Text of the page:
Excerpt From: Salisbury Post. Written By: Josh Bergeron.
The Republican replacement for Obamacare represents the kind of reforms Rep. Richard Hudson says he’s dreamed about his entire adult life.
Hudson, a Republican who represents much of Rowan County, spoke in an interview with the Salisbury Post about his support for the American Health Care Act and a recent report about the financial and human costs of the bill. Introduced by Republicans, the AHCA would replace the Affordable Care Act, commonly called Obamacare. The recent report from the Congressional Budget Office concluded that the GOP version of health care would reduce the federal deficit but that tens of millions more people would be uninsured.
On Tuesday, Hudson said the newly introduced health care bill shows that Republicans are keeping a promise to repeal and replace the ACA.
“I promised when I ran for re-election, actually I promised it on all of my campaigns, that I would do what I could to repeal Obamacare and replace it with a market-based system that puts individuals in charge,” he said. “We’re keeping that promise, but we’re also doing it in a responsible way so that people don’t fall through the cracks. We want this to work for all Americans and do it the right way.”
Hudson, a member of the Energy and Commerce Committee’s Health Subcommittee, said he is hopeful that Democrats and Republicans can work together “to get it right.”
Some provisions of the American Health Care Act include: repealing a mandate that individuals maintain coverage; eliminating tax penalties for people who don’t have health insurance; allowing insurance companies to charge higher premiums for people who don’t maintain coverage; replacing subsidies for health care with tax credits; and restructuring Medicaid so that states receive specified amounts of money each year. It keeps some provisions of the current law, such as allowing people to stay on their parents insurance plans until the age of 26.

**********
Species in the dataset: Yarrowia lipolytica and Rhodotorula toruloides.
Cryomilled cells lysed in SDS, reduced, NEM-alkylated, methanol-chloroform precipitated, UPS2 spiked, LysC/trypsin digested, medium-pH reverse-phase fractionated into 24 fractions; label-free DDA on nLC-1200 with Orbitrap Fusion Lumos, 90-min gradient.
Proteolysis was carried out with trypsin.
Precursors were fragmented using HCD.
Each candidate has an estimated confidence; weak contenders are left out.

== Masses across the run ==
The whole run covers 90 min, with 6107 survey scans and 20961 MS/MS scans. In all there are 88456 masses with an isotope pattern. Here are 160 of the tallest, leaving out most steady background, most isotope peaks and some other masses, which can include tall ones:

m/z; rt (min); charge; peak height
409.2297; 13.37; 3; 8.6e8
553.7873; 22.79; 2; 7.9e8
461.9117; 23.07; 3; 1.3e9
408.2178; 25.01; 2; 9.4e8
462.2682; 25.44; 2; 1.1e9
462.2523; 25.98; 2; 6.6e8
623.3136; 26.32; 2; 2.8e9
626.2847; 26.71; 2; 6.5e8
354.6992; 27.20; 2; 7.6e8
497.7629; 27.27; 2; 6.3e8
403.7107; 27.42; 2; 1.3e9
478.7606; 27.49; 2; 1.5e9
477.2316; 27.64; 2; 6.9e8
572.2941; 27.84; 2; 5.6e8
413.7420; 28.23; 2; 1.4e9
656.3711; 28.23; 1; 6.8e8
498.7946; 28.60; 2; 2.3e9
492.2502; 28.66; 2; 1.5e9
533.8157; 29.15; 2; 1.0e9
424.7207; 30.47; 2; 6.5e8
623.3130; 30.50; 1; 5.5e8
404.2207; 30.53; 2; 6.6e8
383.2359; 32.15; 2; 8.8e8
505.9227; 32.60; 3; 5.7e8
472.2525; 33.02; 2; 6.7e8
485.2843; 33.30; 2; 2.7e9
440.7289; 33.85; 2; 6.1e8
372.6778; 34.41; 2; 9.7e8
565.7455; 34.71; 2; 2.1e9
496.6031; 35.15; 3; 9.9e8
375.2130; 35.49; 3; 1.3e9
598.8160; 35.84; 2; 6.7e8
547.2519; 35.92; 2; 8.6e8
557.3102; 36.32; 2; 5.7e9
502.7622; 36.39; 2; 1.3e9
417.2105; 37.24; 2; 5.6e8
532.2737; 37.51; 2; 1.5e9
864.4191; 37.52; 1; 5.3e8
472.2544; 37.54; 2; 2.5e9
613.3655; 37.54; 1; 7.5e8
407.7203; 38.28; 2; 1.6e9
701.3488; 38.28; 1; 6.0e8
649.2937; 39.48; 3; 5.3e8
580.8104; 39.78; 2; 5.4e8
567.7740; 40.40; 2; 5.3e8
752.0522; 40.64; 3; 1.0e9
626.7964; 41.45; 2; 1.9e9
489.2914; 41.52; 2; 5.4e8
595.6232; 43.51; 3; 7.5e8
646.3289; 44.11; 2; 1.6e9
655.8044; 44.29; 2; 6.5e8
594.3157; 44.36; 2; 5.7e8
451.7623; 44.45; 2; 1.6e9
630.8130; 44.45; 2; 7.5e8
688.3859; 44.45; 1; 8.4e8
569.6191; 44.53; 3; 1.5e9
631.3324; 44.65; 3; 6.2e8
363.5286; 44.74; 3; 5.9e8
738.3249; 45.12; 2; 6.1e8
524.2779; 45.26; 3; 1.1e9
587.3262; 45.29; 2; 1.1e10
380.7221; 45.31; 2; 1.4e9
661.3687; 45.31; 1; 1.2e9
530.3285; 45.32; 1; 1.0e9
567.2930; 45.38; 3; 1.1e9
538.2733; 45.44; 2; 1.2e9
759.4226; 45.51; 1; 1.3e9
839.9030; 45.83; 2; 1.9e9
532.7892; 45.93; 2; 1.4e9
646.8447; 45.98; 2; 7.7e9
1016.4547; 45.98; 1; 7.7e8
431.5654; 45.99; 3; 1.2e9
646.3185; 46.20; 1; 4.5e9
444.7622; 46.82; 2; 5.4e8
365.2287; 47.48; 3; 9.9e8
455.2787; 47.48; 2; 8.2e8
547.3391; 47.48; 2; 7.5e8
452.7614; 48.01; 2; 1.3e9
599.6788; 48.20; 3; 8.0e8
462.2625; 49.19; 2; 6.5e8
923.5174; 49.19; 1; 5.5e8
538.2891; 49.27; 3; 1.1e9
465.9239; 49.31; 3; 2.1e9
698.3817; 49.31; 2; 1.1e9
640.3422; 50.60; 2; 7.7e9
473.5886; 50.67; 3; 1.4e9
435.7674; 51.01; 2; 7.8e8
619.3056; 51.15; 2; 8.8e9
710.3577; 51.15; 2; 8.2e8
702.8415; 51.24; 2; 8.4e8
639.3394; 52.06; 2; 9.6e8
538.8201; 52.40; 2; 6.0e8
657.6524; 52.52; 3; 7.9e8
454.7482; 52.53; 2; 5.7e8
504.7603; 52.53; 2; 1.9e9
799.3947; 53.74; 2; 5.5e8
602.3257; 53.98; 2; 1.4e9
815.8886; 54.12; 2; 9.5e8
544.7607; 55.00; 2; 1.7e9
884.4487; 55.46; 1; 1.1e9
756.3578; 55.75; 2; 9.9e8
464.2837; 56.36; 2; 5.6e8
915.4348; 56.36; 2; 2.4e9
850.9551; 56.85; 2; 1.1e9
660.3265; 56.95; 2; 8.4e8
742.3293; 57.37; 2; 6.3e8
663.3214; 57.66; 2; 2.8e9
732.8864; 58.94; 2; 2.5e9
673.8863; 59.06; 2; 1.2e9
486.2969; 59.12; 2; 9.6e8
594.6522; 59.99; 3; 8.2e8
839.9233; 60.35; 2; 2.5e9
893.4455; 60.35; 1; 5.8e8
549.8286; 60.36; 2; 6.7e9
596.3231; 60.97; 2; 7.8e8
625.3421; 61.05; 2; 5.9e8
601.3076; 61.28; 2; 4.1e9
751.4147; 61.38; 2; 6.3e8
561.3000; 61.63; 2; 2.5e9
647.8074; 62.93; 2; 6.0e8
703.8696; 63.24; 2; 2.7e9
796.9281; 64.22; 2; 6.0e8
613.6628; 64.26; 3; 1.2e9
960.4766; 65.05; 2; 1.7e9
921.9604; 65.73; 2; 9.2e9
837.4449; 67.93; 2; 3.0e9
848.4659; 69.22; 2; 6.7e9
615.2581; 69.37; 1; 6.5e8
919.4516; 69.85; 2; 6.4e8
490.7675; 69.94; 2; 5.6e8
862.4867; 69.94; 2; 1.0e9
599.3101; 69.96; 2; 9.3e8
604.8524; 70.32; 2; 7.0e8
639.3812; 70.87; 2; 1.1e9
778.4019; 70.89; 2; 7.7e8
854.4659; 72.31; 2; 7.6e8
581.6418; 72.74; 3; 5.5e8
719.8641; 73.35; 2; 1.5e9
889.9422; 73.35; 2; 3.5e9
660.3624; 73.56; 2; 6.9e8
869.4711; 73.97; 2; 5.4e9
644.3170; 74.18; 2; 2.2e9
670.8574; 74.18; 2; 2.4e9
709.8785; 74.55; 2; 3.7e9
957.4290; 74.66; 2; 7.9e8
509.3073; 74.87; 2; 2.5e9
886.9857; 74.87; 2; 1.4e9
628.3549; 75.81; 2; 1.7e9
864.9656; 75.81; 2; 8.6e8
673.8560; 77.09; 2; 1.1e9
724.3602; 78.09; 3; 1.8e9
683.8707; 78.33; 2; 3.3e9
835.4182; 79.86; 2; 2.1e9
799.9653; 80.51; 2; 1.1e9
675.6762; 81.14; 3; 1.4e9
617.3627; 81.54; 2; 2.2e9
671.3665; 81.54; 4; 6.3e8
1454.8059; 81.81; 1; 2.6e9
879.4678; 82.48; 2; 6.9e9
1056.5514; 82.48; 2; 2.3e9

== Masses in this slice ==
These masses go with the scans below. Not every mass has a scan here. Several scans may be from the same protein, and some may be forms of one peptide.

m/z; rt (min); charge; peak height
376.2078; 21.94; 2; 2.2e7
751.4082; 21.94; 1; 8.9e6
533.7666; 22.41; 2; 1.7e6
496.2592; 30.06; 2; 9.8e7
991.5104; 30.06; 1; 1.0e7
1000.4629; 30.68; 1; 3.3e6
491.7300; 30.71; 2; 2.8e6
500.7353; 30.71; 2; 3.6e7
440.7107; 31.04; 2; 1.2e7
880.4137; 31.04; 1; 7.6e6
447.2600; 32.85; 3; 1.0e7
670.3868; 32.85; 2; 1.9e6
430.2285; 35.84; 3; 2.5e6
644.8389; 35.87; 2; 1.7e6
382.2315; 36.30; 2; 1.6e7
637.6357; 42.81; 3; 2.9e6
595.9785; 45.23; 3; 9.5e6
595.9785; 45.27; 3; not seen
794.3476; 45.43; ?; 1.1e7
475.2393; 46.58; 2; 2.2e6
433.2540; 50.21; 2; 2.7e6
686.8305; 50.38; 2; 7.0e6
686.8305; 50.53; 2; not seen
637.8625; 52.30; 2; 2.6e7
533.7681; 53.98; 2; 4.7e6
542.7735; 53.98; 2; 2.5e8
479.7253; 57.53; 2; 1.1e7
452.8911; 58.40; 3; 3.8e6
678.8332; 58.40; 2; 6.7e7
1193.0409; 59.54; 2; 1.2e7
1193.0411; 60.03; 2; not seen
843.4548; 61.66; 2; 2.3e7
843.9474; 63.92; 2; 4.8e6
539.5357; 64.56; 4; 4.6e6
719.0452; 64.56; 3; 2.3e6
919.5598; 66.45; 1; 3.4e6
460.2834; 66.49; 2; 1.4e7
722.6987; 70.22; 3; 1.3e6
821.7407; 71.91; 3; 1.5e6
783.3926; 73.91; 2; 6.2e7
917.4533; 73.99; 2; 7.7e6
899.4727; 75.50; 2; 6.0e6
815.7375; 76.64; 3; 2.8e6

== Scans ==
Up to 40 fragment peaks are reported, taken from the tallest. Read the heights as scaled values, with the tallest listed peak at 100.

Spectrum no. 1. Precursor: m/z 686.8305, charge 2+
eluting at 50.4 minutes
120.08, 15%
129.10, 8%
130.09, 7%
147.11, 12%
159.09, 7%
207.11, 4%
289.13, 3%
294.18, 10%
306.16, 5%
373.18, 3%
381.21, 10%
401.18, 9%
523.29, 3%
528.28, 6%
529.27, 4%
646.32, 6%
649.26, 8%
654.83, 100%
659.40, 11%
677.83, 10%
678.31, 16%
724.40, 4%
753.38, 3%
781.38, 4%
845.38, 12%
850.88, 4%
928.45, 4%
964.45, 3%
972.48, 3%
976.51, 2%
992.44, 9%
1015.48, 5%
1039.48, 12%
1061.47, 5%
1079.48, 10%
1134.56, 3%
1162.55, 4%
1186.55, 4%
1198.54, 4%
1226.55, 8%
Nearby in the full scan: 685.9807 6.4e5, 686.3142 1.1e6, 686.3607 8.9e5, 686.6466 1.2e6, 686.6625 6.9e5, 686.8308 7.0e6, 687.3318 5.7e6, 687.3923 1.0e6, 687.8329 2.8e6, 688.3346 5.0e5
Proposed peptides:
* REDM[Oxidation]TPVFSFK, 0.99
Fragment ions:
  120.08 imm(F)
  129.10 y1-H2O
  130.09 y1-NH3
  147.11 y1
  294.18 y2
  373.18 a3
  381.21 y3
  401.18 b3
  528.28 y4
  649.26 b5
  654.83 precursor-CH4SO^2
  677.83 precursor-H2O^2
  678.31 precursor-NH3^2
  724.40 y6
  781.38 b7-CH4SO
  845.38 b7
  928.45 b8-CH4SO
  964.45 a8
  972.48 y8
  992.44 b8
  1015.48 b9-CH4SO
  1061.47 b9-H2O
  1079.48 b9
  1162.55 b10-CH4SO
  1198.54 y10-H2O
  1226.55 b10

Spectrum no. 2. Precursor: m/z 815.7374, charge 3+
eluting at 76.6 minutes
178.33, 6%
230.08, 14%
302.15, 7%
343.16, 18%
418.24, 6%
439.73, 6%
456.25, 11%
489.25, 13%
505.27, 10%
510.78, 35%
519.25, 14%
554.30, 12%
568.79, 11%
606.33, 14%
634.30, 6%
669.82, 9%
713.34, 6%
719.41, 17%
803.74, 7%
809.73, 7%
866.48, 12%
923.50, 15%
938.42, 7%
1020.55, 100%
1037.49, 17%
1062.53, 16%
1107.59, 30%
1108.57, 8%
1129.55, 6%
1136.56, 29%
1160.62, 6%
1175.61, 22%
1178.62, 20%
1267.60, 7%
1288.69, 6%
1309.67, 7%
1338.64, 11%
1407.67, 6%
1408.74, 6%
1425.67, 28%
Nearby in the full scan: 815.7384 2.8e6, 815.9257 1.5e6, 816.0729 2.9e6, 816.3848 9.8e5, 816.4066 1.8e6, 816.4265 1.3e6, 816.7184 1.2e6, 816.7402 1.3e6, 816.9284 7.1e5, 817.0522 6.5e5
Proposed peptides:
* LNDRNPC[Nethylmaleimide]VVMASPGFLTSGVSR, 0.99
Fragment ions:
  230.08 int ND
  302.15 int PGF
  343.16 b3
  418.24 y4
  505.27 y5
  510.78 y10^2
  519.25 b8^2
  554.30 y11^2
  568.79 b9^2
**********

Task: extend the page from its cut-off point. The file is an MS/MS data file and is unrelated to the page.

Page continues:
The bill has received vocal opposition from Democrats and conservative Republicans shortly after its introduction. Opponents included Rep. Mark Meadows, a Republican who represents the state’s 11th Congressional District and chairs the conservative House Freedom Caucus.
Asked about opposition from conservatives, Hudson focused on financial findings in the Congressional Budget Office report, which estimated the GOP bill would shave $337 billion off the federal deficit from 2017 to 2026.
The report also projects an $883 billion reduction in revenue because of tax cuts that would disproportionately benefit the wealthy. For example, one tax set to be repealed targets investment income of certain high-income individuals, estates and trusts.
“I think if you’re a true conservative, what you want to do is take power away from the federal government and give it to individuals and give it to states, which is what we do,” Hudson said. “You know, we’ve got an $883 billion tax cut. … You talk about saving $880 billion; that’s a huge entitlement reform that all conservatives can rally around.”